He is a Comboni missionary from the Central African Republic (CAR). He currently studies at St Joseph Theological Institute at Cedara, Pietermaritzburg (PMB – South Africa). He shares with us his experience.
I was born on 30 July 1991 in Bangui, the capital of Central African Republic. When I was young, my parents used to bring me to the church and, little by little, I started feeling the call. At first, I only knew diocesan priests and I wanted to go to the minor seminary. Then my younger brother got sick and the money my father had spared for my studies was used for my brother’s care. However, I did not lose the call. I continued my studies and I asked a diocesan priest to be my spiritual director. He introduced me to the congregation of the Society of African Missions. I became close to them, but I realized that I did not identify with their spirituality.
I was in contact with Sr Zenaid, a daughter of the Sacred Heart congregation and we formed a vocation group in my parish. We started meeting monthly in parishes with young people. She spoke to me about Comboni and directed me to their Parish of Fatima, in Bangui. There I met several Comboni Missionaries. They welcomed me very well and they gave me a book about the life of St Daniel Comboni. A few months later, I joined the group of aspirants.
As I started to know the Comboni missionaries, I expressed to my father my desire of joining them. However, he was more in favour that, after my secondary studies, I would work and help the family, but I insisted on my vocational call. When I was supposed to go to the seminary, the civil war broke out. The formators asked us to remain at home and do the pre-postulancy from outside. Finally, I could go to the seminary in July 2013.
In that time, our community hosted people who ran away from the rebel attacks and asked for refuge. When I finished my pre-postulancy, I completed a three-year course of philosophy in the diocesan seminary of St Mark, together with members of various congregations.
After graduation I was sent with another companion to the novitiate in Benin. It was a good experience for me. Afterwards, we were sent to Togo, as a group of three novices. There, we shared the life and faith of the villagers, visiting them in their homes and participating in liturgies with them. Once we completed it, we returned to Benin where I professed my first vows on 4 May 2019.
A few months later I was sent to South Africa for my theological studies. Since I arrived, I only attended classes for two months before COVID disrupted them. Apart from my theological studies, I was also appointed to do my pastoral work in the prison, but I have not been able to go there. At least I could make rapport with the dwellers of our neighbouring informal settlement of Jikadjo, in Pietermaritzburg.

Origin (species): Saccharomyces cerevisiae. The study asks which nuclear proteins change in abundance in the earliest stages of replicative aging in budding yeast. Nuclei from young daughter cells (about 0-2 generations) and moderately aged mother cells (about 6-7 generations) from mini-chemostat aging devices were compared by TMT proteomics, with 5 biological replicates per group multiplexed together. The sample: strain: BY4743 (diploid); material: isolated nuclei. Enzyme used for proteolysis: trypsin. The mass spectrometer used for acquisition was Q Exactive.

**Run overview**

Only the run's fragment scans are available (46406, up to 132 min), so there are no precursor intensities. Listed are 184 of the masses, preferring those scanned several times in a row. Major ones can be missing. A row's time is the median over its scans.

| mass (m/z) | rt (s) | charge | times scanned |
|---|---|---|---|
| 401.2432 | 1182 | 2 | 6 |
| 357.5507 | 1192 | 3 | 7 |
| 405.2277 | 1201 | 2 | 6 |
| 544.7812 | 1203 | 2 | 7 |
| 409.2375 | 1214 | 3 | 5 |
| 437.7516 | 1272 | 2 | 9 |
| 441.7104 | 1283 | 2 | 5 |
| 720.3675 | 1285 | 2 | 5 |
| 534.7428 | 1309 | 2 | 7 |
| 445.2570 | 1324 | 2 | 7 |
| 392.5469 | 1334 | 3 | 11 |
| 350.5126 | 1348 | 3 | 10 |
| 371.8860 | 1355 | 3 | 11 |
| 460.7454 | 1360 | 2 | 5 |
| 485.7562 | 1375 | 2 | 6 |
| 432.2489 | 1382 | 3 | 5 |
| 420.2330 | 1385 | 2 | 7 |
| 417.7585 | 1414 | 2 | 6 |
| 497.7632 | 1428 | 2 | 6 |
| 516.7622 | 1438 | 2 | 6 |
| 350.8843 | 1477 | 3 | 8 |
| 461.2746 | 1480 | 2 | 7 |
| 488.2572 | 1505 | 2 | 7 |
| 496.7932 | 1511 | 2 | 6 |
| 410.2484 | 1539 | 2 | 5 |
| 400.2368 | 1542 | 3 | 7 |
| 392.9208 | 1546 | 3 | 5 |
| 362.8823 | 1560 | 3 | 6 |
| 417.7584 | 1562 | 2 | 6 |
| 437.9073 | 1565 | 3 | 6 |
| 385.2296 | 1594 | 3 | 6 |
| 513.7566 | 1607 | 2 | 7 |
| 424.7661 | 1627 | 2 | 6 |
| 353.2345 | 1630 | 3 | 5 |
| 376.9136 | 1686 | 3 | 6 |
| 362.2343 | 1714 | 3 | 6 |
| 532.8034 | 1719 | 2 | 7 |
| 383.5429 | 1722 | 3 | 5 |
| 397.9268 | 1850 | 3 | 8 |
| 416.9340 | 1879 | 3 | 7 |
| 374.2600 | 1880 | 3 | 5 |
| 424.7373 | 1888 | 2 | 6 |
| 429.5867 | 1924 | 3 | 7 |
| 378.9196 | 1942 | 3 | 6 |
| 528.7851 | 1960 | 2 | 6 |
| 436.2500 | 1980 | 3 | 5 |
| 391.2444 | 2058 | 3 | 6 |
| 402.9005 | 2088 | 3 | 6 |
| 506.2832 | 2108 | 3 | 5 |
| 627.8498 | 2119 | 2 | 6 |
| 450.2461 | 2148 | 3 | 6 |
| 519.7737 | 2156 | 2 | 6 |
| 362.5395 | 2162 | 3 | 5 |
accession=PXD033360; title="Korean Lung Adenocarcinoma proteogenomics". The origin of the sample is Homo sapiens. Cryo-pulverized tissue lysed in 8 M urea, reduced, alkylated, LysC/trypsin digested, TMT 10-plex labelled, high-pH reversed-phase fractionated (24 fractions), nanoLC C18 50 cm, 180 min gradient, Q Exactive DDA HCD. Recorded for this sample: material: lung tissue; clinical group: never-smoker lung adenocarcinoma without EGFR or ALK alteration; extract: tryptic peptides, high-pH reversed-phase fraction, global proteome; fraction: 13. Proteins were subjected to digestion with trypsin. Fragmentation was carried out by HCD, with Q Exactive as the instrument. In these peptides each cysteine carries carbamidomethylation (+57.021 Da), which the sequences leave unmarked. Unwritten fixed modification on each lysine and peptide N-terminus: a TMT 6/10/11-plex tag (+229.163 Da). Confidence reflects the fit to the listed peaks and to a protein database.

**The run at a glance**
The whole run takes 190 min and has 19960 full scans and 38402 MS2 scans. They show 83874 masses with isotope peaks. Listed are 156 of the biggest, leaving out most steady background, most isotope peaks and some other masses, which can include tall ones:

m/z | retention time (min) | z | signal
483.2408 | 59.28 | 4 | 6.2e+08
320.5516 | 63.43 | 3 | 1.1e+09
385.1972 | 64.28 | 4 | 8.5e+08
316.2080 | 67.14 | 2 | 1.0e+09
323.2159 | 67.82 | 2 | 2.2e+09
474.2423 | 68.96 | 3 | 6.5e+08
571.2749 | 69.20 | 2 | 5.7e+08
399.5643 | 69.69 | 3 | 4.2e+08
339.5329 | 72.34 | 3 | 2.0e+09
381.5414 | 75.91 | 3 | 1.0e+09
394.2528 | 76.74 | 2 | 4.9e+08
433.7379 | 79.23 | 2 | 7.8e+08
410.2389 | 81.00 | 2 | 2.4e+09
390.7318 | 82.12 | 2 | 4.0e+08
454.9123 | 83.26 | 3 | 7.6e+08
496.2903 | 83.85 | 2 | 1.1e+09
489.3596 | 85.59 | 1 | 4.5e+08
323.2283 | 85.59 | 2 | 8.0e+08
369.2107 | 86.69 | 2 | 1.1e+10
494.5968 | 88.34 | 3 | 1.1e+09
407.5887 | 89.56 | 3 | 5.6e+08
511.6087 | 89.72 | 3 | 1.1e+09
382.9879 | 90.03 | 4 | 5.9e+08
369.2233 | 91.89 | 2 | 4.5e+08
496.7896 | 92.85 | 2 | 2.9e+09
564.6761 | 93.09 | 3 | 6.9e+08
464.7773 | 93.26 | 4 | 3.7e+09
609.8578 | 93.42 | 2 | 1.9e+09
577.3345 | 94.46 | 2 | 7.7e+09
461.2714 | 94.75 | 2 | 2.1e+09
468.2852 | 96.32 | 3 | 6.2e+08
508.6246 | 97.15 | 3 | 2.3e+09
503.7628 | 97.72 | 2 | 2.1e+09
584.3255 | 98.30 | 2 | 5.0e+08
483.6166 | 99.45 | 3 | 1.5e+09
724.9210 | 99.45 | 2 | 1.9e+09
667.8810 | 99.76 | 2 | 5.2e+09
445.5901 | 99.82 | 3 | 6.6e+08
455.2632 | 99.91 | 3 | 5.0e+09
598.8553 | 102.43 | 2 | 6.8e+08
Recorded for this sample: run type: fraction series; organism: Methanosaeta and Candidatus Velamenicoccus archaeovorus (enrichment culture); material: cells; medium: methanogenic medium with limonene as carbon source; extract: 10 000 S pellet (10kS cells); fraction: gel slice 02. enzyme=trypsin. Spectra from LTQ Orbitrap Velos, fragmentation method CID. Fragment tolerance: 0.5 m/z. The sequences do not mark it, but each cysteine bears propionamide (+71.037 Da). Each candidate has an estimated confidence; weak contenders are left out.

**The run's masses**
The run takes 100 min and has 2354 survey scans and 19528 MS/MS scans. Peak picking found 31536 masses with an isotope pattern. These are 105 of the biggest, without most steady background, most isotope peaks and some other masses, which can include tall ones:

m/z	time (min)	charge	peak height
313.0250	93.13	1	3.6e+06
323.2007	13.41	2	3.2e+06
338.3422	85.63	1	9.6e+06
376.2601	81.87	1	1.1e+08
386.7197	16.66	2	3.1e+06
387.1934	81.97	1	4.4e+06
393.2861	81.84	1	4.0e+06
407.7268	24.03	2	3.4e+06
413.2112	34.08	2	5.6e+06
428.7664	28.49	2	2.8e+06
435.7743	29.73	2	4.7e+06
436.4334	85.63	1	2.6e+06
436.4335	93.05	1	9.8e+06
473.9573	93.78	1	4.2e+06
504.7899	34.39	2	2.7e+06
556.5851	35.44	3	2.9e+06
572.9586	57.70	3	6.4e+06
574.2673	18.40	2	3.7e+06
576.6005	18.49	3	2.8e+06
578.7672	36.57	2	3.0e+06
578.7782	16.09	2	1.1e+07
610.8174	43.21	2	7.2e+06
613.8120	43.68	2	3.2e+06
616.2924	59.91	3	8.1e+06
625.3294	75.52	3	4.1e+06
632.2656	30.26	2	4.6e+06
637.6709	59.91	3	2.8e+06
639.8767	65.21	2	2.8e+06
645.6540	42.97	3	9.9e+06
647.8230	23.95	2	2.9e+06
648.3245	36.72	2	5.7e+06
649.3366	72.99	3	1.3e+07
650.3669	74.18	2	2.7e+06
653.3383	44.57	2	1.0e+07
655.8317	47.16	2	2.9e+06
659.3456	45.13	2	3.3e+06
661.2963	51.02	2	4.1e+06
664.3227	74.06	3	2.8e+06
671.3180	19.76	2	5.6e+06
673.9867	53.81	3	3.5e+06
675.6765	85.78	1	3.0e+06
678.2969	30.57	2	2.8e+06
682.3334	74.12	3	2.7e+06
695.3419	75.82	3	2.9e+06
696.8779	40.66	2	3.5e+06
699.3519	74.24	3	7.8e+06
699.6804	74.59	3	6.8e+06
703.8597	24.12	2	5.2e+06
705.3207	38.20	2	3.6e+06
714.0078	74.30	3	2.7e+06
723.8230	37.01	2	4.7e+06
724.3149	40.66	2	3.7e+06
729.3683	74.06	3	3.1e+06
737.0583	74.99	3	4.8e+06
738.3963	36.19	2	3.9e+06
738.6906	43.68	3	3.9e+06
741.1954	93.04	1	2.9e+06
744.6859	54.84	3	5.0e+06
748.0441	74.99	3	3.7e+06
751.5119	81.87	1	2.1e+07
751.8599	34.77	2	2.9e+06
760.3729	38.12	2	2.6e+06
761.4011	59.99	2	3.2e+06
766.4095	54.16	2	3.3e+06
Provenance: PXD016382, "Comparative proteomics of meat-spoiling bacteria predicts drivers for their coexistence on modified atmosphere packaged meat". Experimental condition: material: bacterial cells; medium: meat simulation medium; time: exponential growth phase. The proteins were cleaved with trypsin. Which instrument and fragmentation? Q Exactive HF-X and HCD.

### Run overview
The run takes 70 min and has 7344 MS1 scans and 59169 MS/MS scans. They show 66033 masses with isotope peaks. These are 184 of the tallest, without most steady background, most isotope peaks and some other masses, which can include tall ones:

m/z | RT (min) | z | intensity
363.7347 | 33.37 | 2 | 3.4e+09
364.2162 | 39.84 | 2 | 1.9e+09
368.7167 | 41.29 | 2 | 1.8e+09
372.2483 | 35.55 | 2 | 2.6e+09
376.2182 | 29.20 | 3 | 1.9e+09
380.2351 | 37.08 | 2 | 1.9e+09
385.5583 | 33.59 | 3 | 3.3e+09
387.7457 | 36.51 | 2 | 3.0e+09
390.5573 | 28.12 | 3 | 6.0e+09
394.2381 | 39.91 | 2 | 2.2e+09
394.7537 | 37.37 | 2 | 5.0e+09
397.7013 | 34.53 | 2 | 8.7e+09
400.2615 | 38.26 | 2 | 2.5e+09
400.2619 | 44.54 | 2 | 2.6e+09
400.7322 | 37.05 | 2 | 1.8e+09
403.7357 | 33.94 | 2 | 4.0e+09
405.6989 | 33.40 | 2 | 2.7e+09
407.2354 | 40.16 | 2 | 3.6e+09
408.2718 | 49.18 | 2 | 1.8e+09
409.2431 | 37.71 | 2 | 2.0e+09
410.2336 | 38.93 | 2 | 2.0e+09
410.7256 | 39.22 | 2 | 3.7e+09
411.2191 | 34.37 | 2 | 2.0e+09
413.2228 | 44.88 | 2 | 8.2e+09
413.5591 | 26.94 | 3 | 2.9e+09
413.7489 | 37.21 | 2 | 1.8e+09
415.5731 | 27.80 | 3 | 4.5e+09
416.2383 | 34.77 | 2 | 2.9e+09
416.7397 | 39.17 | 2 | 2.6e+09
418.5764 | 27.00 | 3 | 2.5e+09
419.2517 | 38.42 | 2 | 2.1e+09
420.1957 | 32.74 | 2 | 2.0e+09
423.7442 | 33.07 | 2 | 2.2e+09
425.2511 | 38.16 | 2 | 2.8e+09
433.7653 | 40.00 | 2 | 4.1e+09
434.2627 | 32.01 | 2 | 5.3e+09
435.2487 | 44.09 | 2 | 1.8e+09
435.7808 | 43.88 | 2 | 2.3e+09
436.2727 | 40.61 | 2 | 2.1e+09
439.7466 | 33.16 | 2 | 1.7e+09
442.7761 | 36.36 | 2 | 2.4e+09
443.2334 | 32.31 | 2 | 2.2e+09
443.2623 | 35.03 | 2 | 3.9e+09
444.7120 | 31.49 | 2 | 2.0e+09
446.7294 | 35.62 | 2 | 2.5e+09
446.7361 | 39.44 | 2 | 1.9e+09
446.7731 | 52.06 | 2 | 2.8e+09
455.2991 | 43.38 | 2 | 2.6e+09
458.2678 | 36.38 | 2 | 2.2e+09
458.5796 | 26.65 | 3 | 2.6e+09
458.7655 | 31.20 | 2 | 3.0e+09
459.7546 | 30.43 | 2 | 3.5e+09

As a Comboni missionary, I have tried to see the reality and I appreciate South African culture, its people, their way of interacting and their practise of faith. As religious we have a great challenge; we need to be very creative and motivate others in their pastoral involvement.
Our community is formed by students of various continents and that is a great challenge. We need to accept others as they are and be open to learning about other cultures. As any human being, we also have our moments of confrontation or misunderstandings, but we try to take them with eyes of faith, living as apostles. What brings us together is love, so we must look at the goodness of others. If one looks at the other’s weakness, one cannot love the person. I did not experience real difficulties in my relationship with others since I came to Pietermaritzburg . When I arrived, I struggled with the language, but some of my companions helped me. I can say that I enjoy our religious and community life. We are open to approach each other and resolve any issue if there is any misunderstanding.
As a Comboni missionary, I believe that we must go out, beyond ourselves, to reach out. The world is changing and we need to be creative, to open our minds if we want to give a new pastoral answer to it and to respond to its challenges as a congregation. The mission is the gift of God and I am open to go wherever I am sent. In our missionary activity we need to promote the human being and empower them so that they may be able to help themselves. At the moment, for example in South Africa, we Comboni Missionaries do not have schools, hospitals, youth centres; we need to think if we can do something about it. (Rafael Armada)